A Breath of Fresh Air: How buildOn Chicago Students are Tackling Environmental Racism
A recent environmental report by the Chicago government, the Cumulative Impact Assessment, confirmed what activists have known for years–the city’s Black and Brown neighborhoods bear the overwhelming brunt of Chicago’s air and water pollution.
The report, which is the first of its kind, designated 30% of the city as “environmental justice neighborhoods,” predominantly on the South and West sides.
Not surprisingly, many of the schools buildOn Chicago partners with are in these neighborhoods. Chicago remains one of the most segregated cities in the U.S., and years of racist zoning practices have pushed the city’s Black and Brown populations close to pollution sources like factories, major highways, and hazardous waste facilities.
However, buildOn Chicago students didn’t need an official report to realize the pervasiveness of environmental racism in their communities. In a city where Black and Latino communities have far higher rates of environmentally-caused health problems such as asthma and cancer, students are well-acquainted with the reality of pollution in Chicago. They often take the lead on service events that improve their local environments, from park cleanups to protests to building community gardens.
In heavily polluted areas like Pilsen, Canaryville, and Back of the Yards, buildOn students and volunteers are making their neighborhoods cleaner and healthier. Just this month, buildOn partnered with Capital One, NeighborSpace, and Home Depot to pull weeds, paint, and mulch at La Huerta Roots and Rays community garden in Pilsen.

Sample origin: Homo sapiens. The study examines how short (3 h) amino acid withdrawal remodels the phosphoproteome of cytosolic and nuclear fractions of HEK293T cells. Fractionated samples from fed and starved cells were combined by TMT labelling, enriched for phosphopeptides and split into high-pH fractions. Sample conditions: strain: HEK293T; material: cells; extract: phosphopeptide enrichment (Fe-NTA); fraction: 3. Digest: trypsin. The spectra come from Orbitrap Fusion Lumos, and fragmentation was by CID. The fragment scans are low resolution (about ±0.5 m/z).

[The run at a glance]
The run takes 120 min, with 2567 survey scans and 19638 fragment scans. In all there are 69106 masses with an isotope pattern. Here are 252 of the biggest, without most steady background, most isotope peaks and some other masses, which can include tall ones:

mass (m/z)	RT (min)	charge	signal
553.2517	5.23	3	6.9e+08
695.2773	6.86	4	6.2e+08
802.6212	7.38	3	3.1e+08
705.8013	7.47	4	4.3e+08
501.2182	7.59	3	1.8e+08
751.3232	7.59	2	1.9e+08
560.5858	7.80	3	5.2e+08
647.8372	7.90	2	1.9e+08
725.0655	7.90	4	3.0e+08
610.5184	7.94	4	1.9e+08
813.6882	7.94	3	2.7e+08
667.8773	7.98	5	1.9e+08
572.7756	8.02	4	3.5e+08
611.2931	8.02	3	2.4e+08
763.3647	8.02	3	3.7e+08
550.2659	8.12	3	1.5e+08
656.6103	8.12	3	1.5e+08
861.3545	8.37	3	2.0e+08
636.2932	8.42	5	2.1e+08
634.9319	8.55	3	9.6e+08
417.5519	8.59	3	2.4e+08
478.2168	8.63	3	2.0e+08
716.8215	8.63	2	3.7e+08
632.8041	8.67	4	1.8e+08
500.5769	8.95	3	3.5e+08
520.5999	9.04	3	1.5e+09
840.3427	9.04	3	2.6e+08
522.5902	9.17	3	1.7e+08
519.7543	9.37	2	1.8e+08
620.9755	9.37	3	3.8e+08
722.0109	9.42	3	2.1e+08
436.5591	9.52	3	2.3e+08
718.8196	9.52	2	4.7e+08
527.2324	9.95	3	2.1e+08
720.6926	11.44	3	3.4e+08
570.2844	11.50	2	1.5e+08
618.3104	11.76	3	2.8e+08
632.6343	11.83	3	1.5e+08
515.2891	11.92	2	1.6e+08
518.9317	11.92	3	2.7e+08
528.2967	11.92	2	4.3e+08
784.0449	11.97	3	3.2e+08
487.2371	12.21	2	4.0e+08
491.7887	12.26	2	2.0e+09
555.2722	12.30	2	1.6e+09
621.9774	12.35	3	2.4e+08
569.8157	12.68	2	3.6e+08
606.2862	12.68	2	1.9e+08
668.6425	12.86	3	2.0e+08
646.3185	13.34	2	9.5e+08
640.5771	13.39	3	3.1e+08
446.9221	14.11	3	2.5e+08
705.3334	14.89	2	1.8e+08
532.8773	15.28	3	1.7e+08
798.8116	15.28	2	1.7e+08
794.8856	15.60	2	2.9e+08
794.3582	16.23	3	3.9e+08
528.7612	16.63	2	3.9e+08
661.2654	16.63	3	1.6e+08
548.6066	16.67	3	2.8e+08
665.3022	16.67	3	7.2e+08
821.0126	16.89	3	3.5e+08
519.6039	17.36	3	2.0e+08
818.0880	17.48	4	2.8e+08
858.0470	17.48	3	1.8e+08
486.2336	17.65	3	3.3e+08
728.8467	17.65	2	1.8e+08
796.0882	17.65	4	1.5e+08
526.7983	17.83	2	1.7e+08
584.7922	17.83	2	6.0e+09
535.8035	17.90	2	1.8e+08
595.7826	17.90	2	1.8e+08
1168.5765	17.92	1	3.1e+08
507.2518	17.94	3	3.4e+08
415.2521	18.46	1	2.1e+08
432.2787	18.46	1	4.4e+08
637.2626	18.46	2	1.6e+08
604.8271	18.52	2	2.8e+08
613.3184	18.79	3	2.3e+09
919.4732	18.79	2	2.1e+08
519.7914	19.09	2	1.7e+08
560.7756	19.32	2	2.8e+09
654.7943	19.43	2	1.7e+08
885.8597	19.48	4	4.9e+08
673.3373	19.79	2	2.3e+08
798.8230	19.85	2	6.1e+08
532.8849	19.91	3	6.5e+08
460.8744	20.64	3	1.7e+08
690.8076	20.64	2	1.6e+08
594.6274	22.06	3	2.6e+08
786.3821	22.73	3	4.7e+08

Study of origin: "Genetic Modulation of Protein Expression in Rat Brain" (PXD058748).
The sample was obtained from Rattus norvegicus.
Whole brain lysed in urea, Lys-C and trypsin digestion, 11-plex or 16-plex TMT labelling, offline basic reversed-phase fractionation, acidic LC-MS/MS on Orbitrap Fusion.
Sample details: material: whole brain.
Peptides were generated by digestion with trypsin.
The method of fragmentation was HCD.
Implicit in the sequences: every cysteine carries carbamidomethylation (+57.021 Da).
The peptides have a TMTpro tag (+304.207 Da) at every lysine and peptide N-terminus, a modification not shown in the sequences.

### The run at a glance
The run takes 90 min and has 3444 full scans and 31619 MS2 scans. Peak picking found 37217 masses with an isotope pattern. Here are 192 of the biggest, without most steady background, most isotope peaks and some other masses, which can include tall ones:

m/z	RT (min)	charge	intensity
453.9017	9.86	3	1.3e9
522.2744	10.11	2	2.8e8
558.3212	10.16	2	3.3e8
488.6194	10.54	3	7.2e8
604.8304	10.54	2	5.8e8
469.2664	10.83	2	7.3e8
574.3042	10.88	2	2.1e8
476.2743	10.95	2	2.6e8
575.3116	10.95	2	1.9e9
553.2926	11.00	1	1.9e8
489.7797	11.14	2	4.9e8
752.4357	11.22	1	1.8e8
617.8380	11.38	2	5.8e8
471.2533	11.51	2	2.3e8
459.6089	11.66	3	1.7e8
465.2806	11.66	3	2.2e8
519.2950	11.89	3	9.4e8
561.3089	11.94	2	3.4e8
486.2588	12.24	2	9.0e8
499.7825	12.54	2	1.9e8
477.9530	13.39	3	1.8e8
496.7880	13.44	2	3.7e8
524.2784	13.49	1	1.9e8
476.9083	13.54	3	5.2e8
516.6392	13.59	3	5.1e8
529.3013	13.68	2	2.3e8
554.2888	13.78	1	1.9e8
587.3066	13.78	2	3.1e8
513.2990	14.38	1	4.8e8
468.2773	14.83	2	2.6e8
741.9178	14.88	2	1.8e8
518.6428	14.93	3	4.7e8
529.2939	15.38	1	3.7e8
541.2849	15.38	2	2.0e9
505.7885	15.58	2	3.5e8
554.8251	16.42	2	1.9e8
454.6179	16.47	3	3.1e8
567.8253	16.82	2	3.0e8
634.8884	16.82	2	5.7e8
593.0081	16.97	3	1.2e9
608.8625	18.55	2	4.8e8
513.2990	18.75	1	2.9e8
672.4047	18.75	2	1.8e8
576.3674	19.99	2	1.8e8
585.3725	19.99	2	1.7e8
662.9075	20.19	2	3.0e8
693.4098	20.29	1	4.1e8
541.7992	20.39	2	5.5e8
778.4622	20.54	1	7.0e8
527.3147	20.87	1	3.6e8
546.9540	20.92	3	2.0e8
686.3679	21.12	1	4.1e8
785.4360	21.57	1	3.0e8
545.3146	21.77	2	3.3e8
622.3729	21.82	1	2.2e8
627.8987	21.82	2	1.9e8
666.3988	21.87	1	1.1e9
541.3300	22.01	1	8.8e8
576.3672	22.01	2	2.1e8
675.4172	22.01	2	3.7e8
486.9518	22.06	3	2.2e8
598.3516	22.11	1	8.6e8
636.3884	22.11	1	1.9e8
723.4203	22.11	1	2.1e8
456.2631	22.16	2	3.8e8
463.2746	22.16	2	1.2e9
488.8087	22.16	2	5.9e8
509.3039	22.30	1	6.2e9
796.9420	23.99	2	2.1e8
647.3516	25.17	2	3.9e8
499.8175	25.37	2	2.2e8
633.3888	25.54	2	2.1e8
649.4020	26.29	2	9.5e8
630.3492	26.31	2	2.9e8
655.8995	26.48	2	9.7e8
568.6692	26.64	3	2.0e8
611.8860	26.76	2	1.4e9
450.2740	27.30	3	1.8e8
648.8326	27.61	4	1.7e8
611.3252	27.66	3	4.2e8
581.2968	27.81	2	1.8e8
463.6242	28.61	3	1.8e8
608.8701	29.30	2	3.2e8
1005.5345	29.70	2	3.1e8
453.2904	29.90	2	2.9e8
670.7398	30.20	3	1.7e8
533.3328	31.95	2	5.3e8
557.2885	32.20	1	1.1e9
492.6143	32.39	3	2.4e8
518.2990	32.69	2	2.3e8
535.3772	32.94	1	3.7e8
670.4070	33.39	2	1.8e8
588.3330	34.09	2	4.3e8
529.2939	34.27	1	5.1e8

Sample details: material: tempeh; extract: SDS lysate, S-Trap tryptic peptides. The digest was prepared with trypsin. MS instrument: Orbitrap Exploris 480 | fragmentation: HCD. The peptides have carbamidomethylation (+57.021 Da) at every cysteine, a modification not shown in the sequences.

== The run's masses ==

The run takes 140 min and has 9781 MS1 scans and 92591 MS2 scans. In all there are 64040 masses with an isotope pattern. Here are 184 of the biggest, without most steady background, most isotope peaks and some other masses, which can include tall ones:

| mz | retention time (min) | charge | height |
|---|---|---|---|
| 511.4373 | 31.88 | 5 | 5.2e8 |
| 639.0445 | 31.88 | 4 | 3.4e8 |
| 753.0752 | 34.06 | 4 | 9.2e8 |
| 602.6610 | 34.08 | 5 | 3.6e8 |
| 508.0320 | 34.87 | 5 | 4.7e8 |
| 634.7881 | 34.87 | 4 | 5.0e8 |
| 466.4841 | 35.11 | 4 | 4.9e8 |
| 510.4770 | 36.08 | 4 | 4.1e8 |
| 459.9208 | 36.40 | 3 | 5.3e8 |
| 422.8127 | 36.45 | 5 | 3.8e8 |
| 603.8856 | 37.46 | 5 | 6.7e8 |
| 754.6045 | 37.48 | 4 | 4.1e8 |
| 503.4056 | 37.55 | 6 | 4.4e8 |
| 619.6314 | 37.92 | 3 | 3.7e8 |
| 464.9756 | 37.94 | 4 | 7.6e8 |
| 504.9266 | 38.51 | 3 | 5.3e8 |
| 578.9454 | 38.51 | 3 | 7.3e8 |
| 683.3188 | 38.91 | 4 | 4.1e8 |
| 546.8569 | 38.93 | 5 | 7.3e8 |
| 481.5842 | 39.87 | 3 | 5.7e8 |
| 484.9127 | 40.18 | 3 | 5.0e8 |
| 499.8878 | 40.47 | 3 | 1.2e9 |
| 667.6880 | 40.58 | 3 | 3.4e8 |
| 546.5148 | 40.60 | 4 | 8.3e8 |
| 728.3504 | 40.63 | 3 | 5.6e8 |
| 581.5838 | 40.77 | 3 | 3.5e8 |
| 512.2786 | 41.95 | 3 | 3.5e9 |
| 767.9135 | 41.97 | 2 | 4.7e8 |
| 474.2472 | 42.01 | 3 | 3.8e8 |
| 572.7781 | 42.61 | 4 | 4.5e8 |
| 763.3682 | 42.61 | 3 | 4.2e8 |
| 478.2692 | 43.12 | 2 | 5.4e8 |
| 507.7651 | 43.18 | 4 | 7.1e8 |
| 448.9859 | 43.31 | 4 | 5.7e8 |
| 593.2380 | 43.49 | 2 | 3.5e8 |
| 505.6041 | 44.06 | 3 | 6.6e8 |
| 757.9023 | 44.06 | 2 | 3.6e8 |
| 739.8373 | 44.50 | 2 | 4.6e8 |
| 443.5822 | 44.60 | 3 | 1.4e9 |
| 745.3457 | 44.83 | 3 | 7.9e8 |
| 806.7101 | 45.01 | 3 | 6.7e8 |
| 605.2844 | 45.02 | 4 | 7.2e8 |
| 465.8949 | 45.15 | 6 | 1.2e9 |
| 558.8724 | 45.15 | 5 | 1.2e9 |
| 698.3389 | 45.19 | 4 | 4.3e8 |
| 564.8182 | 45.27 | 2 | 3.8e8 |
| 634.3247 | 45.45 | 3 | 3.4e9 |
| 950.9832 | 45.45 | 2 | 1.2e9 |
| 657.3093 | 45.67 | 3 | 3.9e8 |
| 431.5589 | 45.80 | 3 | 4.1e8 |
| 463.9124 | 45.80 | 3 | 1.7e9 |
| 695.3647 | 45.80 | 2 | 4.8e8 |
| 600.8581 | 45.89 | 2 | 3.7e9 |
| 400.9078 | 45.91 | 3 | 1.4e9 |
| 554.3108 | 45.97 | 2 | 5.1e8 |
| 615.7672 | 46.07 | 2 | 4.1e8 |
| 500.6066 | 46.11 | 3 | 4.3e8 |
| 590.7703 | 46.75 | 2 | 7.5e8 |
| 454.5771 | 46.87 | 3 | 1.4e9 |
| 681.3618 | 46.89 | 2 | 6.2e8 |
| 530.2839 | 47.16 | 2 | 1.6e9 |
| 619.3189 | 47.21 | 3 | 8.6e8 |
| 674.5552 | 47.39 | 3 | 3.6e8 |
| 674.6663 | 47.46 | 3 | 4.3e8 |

Community gardens help reduce stormwater runoff, create habitats for wildlife, help clean polluted air, and provide fresh fruits and vegetables in places with higher rates of food insecurity. They also add crucial green space to neighborhoods that are severely lacking in it. buildOn is proud to partner with organizations like NeighborSpace, which manages 129 community gardens across Chicago.
We’re working hard to make the Windy City greener. But we can’t take on pollution in Chicago alone–that’s why it’s so encouraging that the city is taking this problem seriously and giving it the attention it deserves.
The Chicago government’s plan to tackle this issue includes improving access to public transit, stricter business regulations, and expanded air quality monitoring. Environmental justice neighborhoods will take top priority in these efforts.
“No neighborhood should have to suffer the burden of pollution more so than any other neighborhood… The time to act on environmental justice is now.”Brandon Johnson, Mayor of Chicago
Environmental justice is social justice. A community cannot be healthy and thrive if its environment is not allowed to prosper as well. In Chicago and cities across the world, the two issues are deeply intertwined. buildOn students will continue to hold their city leaders accountable and be on the forefront of making their communities, and our world, a more equitable place for all.
To help promote environmental justice, please consider making a gift to support both buildOn’s US and global programs.